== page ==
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Stress Management

Stress is any uncomfortable "emotional experience accompanied by predictable biochemical, physiological and behavioral changes" (American Psychological Association).  Stress can affect people of all ages, genders and circumstances and can lead to both physical and psychological health issues.  Stress is often described as feeling overwhelmed or worried or run-down.  Stress can be beneficial at times, giving the person energy to get things done like exams or work deadlines.  Too much stress, or extremely stressful experiences can lead to health problems, affecting immune, cardiovascular, and central nervous systems.  

The term “stress” really should not be used.  The real terms that should be used to accurately describe what someone is experiencing is Eustress and Distress.

Eustress:  beneficial or “good” stress (e.g. like exercise or active positive engagement in hobbies and other recreational interests) that enhance our functioning.   

Distress:  unpleasant feelings or emotions that impact your level of functioning.  This is what we normally associate with the word stress; something that doesn’t easily resolve itself despite our best efforts.    This form can be chronic and debilitating, often times leading to anxiety and depression.  

Symptoms of Stress

There are many warning signs and symptoms that may alert us that we are experiencing a significant amount of stress.  They fall into three categories: physical, behavioral, and psychological.

 

Physical: muscle tension, headaches, exhaustion, sleep disturbance, teeth grinding, indigestion, sexual dysfunction, hypertension.

Behavioral:  Distractibility, decreased production at work or school, procrastination, increased alcohol and drug abuse, cigarette smoking, conflict with others.

Psychological: Irritability, volatile mood, easily frustrated, feeling overwhelmed, forgetfulness, bouts of anger, crying spells, loss of sense of humor, and difficulty making decisions.    

 

Self-Assessments

The following are some self-assessments from The American Institute of Stress you can take to gauge your level of stress.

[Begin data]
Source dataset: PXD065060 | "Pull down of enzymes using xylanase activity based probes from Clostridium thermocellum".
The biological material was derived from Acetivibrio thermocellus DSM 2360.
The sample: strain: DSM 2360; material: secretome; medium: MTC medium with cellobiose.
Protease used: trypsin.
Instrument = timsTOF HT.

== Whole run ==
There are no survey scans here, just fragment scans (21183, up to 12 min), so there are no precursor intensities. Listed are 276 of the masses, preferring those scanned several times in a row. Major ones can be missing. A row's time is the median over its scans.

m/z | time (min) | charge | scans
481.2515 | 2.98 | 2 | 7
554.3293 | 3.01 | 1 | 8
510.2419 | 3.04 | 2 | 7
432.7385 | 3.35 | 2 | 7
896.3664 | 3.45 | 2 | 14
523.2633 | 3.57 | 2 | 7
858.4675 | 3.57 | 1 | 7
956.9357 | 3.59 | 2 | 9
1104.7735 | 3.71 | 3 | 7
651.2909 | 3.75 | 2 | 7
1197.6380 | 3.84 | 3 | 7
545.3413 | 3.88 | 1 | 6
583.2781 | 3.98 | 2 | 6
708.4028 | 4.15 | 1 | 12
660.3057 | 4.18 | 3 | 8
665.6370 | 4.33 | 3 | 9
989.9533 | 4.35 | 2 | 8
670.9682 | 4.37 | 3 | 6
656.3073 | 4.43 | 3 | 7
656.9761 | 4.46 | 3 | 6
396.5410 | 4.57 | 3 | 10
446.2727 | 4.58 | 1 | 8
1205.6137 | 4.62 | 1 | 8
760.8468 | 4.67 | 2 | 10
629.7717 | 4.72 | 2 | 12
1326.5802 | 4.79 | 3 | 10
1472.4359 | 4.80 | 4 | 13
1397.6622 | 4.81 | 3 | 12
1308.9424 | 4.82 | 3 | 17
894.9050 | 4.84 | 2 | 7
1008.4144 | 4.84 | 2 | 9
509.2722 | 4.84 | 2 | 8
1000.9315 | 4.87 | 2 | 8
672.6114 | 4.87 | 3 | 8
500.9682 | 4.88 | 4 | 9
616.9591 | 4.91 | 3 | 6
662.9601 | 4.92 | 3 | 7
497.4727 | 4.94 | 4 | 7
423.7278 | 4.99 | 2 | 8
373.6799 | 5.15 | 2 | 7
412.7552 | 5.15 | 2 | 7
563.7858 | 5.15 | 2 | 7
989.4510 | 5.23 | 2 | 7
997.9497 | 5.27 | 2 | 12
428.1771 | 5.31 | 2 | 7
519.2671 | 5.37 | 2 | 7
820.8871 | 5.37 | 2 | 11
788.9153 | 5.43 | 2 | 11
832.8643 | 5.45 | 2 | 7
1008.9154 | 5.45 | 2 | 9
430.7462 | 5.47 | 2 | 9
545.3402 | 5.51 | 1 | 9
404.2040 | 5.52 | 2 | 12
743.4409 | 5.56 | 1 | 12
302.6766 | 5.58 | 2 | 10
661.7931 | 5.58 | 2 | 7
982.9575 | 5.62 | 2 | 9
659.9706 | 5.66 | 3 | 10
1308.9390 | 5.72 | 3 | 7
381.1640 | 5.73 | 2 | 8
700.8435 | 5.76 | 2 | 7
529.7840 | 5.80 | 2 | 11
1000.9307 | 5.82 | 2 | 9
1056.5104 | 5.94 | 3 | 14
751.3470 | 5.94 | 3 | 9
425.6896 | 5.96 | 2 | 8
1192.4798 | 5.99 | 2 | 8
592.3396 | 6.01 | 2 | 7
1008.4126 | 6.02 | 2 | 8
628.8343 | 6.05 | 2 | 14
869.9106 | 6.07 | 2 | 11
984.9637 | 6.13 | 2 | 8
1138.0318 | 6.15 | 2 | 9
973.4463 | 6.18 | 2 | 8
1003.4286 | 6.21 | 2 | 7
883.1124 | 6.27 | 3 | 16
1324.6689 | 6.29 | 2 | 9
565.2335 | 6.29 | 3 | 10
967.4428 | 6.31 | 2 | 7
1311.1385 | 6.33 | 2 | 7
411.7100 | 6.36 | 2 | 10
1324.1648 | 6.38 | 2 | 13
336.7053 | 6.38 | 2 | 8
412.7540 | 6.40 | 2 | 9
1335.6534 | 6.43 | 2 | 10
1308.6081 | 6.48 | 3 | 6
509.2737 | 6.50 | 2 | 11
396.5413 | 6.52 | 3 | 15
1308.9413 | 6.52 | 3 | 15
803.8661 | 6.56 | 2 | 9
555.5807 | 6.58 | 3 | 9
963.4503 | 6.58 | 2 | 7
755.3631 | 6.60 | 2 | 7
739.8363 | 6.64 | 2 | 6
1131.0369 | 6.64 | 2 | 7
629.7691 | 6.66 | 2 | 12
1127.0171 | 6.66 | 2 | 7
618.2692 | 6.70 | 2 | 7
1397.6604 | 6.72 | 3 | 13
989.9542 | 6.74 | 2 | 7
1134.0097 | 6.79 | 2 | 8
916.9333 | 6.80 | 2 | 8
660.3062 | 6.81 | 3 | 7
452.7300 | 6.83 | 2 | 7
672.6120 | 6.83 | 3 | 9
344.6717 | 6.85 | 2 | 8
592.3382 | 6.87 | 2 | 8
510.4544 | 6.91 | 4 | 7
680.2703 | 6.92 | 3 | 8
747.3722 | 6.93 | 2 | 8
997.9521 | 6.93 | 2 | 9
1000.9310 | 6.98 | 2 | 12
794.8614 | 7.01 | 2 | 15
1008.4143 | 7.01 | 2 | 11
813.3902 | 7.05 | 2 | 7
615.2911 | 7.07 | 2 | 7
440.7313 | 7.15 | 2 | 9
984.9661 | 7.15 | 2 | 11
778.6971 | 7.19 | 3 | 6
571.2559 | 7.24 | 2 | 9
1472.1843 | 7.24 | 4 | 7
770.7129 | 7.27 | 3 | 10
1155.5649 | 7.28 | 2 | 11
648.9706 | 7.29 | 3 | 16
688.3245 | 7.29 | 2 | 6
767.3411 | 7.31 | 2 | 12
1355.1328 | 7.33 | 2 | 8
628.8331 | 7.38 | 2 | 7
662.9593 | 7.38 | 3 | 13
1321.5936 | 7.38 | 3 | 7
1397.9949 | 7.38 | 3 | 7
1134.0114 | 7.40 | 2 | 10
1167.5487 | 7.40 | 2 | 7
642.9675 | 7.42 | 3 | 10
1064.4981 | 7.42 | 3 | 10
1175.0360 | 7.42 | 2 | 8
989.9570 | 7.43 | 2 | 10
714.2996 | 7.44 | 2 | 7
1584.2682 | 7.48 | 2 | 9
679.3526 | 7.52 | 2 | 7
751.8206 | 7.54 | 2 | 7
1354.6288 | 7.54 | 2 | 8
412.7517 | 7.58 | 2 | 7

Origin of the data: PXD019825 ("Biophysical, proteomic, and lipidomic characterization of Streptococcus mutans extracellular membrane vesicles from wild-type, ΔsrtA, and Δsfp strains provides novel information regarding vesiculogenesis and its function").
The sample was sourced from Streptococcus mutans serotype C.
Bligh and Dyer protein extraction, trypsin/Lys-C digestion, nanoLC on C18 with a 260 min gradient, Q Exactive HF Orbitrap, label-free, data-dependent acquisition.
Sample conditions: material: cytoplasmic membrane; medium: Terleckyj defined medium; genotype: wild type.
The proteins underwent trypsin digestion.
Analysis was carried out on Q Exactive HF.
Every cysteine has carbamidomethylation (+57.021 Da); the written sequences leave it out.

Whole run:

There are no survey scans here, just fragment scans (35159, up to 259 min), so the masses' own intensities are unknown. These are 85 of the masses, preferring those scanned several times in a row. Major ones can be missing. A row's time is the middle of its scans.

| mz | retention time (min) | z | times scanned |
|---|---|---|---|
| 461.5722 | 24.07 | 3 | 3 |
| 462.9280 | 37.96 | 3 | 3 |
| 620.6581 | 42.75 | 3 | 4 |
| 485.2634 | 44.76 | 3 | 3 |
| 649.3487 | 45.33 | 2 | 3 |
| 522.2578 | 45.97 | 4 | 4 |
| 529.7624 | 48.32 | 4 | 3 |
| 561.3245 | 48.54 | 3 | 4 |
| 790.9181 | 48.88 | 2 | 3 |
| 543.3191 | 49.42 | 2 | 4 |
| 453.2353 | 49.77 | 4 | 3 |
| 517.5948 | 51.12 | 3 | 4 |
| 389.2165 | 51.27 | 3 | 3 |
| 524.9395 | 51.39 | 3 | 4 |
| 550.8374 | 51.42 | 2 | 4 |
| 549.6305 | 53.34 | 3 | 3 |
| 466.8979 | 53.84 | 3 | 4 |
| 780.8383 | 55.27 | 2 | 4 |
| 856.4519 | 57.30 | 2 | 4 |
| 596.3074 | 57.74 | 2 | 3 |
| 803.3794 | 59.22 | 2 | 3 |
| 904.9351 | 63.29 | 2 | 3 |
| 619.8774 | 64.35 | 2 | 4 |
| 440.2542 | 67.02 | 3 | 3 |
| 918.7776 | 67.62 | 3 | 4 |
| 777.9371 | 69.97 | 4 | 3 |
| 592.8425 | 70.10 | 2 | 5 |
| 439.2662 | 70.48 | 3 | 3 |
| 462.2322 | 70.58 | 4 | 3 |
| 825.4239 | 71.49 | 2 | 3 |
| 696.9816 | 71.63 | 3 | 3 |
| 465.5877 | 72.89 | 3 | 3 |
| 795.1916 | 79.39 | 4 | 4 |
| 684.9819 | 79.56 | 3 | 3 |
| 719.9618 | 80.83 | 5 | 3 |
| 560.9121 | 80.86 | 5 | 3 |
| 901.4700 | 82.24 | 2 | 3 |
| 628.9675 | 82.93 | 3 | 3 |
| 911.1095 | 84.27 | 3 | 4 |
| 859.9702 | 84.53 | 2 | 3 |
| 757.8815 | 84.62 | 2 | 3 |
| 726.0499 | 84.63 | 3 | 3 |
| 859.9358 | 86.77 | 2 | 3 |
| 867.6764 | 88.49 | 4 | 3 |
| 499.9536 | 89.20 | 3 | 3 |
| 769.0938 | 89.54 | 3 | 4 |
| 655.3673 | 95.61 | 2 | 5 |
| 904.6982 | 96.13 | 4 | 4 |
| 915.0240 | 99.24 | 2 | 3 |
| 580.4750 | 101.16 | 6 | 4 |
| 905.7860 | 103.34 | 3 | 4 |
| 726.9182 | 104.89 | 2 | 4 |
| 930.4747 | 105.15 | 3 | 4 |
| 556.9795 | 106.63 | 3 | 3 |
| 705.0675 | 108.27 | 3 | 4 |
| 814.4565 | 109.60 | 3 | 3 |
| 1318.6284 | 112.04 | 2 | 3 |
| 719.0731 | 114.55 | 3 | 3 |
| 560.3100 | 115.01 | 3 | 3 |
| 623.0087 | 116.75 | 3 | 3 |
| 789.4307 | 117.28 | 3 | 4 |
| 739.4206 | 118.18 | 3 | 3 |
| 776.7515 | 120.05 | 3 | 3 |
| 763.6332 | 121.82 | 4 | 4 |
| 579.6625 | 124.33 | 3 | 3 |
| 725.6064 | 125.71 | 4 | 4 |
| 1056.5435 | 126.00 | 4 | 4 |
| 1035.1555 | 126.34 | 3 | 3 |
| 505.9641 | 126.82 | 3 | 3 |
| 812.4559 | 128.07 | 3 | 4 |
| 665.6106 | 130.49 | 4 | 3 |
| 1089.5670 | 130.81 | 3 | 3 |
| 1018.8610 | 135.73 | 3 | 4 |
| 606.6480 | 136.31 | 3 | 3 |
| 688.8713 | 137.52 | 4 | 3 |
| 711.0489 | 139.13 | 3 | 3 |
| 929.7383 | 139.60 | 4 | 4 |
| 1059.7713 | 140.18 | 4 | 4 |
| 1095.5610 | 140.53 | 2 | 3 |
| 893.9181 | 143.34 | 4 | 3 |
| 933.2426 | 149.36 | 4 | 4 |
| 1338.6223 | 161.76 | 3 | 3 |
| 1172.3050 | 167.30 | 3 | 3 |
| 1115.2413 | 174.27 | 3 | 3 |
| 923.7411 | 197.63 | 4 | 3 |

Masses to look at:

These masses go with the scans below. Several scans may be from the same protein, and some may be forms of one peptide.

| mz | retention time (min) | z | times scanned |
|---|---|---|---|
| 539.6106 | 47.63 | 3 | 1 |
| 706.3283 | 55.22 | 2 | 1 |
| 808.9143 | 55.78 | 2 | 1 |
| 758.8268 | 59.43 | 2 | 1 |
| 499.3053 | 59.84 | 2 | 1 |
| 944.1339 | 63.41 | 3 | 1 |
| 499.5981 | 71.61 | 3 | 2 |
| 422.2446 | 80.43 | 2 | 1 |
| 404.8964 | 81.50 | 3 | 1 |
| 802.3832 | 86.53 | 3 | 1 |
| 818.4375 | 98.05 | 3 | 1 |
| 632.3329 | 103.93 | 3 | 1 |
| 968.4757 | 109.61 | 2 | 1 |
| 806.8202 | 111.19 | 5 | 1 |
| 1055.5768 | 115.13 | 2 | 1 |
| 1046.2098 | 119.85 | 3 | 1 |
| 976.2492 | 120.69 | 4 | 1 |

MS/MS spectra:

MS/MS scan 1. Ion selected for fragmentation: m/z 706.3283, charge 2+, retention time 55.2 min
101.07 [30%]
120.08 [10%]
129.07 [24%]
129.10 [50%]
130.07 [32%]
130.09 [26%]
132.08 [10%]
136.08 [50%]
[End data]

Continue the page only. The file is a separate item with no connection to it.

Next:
Stress 360-explores elements of lifestyle, occupation, attitude, and diet to determine stress LOAD

Stress Sensitivity Scale-beta test

Workplace Stress Survey

The Social Readjustment Rating Scale-measures the stress load we carry

 

If you are experiencing a significant amount of stress, or you took the above assessments and scored at a level that suggested there is a significant amount of stress in your life, consider scheduling an appointment to discuss this further.  Don’t just think of this as a mental health issue, think of this as a LIFE issue.  Remember stress can affect you in many ways, not just psychologically.   

 

Treatment for Stress

Relaxation exercises:  Learning how to relax your entire body is essential for reducing stress symptoms.  Whether you do yoga, or meditation, or get a massage or any holistic modality that promotes relaxation; stress management starts with self-care.  Progressive relaxation and other breathing exercises are often used to help identify problem areas such as tense muscles in neck, shoulder, increased heart rate, rapid shallow breathing.  These exercises promote a relaxation response (e.g. slower deeper breathing, decreased muscle tension, lowered blood pressure and heart rate).  With repeated use, all of these treatment modalities can have a lasting positive effect on the person suffering from stress.

Cognitive-behavioral therapy:  CBT focuses on how people’s thoughts affect their emotions and behavior.  This approach helps people learn how to combat negative thinking and reduce stress.  By challenging irrational beliefs, reframing negative thoughts, implementing relaxation techniques and problem-solving skills, CBT can help people get control of their stress.

Psychopharmacology:  Medication, like an anti-anxiety drug (e.g. Xanax, Valium, Ativan, etc) can help alleviate the physical symptoms of stress in the short run, but it doesn’t make the source of the stress go away.  Not only that, those drugs are habit-forming, so continued use can create a level of tolerance and/or dependence that can result in more problems and stress!!  There are other medications that can be prescribed to assist with anxiety symptoms created by the stress.  Please discuss with an experienced medical professional if that is a route you want to explore.  

 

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